The Greens, Goldstein and Bob Gould


Green Left discussion list, September 8, 2004

I feel a bit like Goldstein must have felt in 1984. I’ve become a kind of supra-historical villain. It’s flattering, but extremely bizarre. When I post something to the Green left list I’m abused for doing so, and when I don’t post it’s implied that there’s something strange about that.

If Shane Hopkinson makes a plea for civility in debate, and points out the abusive character of some DSP posts, he’s darkly imputed to have some sinister agenda. Wow!

It’s even more eccentric when you consider that the seminar at Marxism, where I’m alleged to have said something, was about the same size as the one attended by Peter Boyle the next day.

The primitive red-baiting involved in Boyle’s, Meerding’s and Benedek’s posts is worth a bit of examination.

John Percy, the DSP general secretary, attends a small meeting of the Socialist Party (about 18 people) with his Green Lefts and his package of leaflets for about six events, and he gets a hysterical wildly disproportionate and quite wrong response from Dave Murray.

I do pretty well the same thing with my little bag of tricks, which these days mainly consists of the website flier, and I cop hysterical abuse from the DSP, saying I’m like the Sparts.

Apparently it’s okay for the DSP, but it’s not okay for anyone having an argument with the DSP to do the same thing. It’s called agitation, comrades, and I’ve been doing it all my life. I don’t intend to stop now, just because it upsets the DSP leadership.

I’m a fair age, in reasonable health and I’ve got broad shoulders, and in fact political argument helps to keep me young. I can’t stop the political abuse from the DSP leadership, but I demand that they stop lying about my political position.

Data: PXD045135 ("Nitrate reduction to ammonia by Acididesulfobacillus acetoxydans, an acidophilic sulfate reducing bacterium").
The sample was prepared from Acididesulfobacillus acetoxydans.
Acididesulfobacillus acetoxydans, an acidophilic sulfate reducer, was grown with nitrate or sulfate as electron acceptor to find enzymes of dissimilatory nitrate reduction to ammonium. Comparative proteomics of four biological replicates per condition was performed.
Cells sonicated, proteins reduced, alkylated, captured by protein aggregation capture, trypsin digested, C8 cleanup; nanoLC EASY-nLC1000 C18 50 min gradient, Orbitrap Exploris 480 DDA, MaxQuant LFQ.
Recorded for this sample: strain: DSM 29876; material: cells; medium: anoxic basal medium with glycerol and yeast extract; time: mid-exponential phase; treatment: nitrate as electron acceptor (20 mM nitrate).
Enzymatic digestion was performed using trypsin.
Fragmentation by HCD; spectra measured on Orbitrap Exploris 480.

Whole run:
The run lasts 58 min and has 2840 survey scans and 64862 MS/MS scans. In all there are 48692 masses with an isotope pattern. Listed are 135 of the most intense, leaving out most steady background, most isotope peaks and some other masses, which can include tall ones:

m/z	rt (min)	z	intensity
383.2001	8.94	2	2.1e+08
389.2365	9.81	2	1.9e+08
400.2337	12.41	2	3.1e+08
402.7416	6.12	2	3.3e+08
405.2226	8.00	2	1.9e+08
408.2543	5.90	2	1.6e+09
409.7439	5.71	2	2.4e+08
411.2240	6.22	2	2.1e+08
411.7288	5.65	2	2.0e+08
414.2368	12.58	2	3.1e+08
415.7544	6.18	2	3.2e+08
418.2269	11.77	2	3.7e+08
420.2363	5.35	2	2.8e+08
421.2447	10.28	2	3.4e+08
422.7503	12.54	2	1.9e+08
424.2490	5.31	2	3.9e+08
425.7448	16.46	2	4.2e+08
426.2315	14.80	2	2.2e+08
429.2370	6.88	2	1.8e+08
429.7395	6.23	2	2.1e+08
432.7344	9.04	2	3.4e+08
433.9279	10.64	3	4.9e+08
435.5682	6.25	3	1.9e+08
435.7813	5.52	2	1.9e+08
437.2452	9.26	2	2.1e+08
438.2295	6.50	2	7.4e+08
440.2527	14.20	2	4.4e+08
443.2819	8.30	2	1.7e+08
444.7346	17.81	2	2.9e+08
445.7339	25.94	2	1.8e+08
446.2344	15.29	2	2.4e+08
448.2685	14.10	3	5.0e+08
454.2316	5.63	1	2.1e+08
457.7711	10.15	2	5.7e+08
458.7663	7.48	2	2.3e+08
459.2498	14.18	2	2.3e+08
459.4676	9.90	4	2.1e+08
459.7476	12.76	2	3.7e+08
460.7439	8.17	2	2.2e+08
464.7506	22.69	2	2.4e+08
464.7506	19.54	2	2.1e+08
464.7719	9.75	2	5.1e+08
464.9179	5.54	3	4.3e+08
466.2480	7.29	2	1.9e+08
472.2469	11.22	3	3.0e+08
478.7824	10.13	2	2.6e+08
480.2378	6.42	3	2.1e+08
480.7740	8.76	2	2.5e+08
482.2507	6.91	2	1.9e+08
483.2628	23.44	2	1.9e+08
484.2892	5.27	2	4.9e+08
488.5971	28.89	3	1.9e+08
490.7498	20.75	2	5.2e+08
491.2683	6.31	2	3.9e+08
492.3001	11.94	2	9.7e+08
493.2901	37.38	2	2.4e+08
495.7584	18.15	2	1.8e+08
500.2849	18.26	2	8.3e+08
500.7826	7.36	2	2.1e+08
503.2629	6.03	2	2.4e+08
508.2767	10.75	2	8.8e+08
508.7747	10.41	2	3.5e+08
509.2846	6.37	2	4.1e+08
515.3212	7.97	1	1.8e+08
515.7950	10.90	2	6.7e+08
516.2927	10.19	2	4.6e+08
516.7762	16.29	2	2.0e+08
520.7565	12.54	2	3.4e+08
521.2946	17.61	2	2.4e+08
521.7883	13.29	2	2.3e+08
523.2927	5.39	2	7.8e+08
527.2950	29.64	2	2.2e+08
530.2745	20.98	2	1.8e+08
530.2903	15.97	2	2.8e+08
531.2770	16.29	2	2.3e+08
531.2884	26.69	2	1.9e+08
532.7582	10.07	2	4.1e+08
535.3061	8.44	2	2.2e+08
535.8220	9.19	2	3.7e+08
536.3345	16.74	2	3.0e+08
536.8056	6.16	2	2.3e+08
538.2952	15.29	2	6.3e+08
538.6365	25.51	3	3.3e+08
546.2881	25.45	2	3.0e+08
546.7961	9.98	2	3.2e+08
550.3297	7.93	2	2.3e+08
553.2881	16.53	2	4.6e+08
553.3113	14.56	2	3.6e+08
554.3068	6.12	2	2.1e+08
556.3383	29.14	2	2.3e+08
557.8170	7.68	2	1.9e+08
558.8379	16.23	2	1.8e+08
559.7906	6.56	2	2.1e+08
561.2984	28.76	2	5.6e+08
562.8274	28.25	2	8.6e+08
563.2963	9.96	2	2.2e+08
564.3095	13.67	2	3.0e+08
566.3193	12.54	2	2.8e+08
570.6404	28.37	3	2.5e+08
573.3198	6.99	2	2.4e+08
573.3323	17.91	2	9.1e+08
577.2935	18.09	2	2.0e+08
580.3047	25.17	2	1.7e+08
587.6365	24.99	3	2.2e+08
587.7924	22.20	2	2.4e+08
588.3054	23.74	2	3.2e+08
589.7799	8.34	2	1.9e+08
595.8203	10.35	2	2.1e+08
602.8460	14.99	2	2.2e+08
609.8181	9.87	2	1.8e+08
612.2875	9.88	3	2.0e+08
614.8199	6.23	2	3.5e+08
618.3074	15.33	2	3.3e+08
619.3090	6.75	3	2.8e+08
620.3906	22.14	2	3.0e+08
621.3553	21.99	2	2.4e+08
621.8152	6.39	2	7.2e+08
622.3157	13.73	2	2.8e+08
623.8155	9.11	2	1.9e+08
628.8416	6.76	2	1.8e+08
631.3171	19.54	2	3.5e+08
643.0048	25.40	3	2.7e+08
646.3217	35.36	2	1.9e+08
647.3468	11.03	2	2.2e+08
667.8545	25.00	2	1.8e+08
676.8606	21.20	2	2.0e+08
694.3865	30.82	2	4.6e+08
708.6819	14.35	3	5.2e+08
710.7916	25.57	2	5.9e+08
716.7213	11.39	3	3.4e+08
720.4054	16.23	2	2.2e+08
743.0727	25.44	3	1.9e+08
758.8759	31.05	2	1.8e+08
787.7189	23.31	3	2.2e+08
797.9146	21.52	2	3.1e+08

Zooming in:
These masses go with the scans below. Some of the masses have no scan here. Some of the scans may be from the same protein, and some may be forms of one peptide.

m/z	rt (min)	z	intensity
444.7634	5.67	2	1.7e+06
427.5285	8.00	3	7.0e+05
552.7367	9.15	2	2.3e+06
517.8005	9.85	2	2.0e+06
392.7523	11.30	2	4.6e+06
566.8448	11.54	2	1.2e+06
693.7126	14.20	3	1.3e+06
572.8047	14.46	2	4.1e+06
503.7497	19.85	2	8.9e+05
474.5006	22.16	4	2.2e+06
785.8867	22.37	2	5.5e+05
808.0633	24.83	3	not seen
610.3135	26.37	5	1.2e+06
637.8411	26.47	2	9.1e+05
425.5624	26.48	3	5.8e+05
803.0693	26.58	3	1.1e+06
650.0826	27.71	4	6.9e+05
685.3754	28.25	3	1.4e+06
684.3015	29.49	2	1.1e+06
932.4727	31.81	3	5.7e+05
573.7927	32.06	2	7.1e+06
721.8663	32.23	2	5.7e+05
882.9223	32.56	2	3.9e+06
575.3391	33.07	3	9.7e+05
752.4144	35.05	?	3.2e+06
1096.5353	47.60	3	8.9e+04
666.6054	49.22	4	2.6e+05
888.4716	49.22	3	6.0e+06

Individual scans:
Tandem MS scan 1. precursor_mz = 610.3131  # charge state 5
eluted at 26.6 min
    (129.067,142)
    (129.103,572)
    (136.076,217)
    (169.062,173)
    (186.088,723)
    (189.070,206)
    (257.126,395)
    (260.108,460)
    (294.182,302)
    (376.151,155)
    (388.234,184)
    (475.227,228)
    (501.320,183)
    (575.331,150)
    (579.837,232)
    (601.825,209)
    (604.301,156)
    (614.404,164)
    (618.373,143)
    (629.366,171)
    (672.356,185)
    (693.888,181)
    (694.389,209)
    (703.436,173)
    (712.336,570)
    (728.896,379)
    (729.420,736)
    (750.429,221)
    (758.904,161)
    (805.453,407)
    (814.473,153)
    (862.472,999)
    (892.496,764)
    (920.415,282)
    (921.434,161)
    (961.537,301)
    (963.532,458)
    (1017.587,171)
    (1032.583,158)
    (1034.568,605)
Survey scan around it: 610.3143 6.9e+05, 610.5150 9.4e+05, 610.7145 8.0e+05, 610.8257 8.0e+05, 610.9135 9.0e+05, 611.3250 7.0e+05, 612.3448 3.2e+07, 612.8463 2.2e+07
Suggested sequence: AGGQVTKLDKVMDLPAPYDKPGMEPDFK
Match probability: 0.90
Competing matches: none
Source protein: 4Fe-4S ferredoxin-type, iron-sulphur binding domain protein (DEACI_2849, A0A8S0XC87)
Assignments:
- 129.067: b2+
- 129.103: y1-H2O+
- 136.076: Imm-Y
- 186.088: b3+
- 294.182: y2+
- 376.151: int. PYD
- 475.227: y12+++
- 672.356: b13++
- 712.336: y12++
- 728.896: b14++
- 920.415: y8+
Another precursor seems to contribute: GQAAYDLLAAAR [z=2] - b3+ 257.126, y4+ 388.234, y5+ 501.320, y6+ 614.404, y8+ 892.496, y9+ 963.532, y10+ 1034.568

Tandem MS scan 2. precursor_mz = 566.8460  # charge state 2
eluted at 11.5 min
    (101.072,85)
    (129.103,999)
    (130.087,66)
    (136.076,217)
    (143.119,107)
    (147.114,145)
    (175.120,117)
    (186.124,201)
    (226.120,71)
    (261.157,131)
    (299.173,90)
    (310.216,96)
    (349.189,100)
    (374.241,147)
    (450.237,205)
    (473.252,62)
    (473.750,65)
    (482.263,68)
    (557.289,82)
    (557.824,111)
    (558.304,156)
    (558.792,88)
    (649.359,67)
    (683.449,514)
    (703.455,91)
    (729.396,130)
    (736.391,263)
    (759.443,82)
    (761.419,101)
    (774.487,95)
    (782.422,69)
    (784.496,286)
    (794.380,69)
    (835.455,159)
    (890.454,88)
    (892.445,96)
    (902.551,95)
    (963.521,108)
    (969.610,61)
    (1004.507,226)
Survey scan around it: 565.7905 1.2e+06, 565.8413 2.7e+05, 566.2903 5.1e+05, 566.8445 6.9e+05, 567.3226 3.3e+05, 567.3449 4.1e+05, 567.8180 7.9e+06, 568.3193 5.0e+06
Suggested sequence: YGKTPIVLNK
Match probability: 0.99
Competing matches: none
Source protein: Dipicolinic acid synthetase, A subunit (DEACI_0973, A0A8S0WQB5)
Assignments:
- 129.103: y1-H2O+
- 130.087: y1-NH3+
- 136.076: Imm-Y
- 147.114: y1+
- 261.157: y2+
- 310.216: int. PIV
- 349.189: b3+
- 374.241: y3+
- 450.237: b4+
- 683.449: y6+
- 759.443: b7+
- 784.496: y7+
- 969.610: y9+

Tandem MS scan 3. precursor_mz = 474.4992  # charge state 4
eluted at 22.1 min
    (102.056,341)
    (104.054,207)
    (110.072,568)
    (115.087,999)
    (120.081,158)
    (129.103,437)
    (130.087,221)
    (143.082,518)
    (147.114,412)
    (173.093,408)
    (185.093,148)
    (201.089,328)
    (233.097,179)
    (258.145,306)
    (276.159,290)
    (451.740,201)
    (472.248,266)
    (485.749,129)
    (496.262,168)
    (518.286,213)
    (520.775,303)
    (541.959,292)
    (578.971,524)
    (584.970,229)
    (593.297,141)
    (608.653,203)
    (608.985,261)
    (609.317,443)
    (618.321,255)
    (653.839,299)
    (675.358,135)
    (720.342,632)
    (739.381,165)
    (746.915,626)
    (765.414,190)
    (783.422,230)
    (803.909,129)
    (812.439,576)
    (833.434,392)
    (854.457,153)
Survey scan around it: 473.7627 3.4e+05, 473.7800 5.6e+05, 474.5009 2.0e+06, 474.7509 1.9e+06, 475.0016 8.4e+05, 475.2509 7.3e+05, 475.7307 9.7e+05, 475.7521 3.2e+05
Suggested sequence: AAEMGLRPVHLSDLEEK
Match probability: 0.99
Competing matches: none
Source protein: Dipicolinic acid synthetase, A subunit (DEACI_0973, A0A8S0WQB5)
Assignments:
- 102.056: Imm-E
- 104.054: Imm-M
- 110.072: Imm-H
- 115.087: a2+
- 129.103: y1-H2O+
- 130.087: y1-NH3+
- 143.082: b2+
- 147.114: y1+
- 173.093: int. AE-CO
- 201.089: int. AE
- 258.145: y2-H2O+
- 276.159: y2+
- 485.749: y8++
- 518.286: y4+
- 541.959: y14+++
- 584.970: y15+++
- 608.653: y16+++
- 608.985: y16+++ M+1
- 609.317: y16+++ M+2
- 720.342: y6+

I frequently attack occasional Green sectarianism, and more frequent Labor sectarianism against the Greens, and I argue in favour of the united front. I’ve had a little bit of success in that, although of course that’s hard to measure. But political necessity and the need to remove Howard is forcing a more reasonable position on both the Greens and Labor.

I never talk about Green or Labor sectarianism without criticising both, and that’s certainly what I said at the small seminar. I certainly said that the DSP leadership was much more primitive than the Greens in their abuse of the Laborites, which the DSP leaders pass of as telling the necessary truth.

Anyone who doesn’t believe me about my general political position on these matters can go to my Open letter to fellow ALP members, which argues against ALP sectarianism, and my article on Socialists and the coming federal elections.

I continuously emphasise the need for a united front and a sense of proportion between Labor, the Greens and the far left, 40 per cent of which is represented by the Socialist Alliance, after recent departures and defections.

Back in the early 1920s, Lenin issued a document, with all his prestige, directed at the British Communist Party, insisting that they don’t stint labour, propaganda resources or money in working to get the Labour Party elected to government. It would be interesting to study British CP documents from those elections. I’ll bet they don’t have the objectionable slogan: “Dump the Tories but trust neither”.

Taking up Luke’s point, presented considerably more civilly than the DSP leadership points, I don’t regard Marxism as some static entity that requires lecturing the working class from a great height. That’s in fact what the DSP leadership does in this politically crazy headline.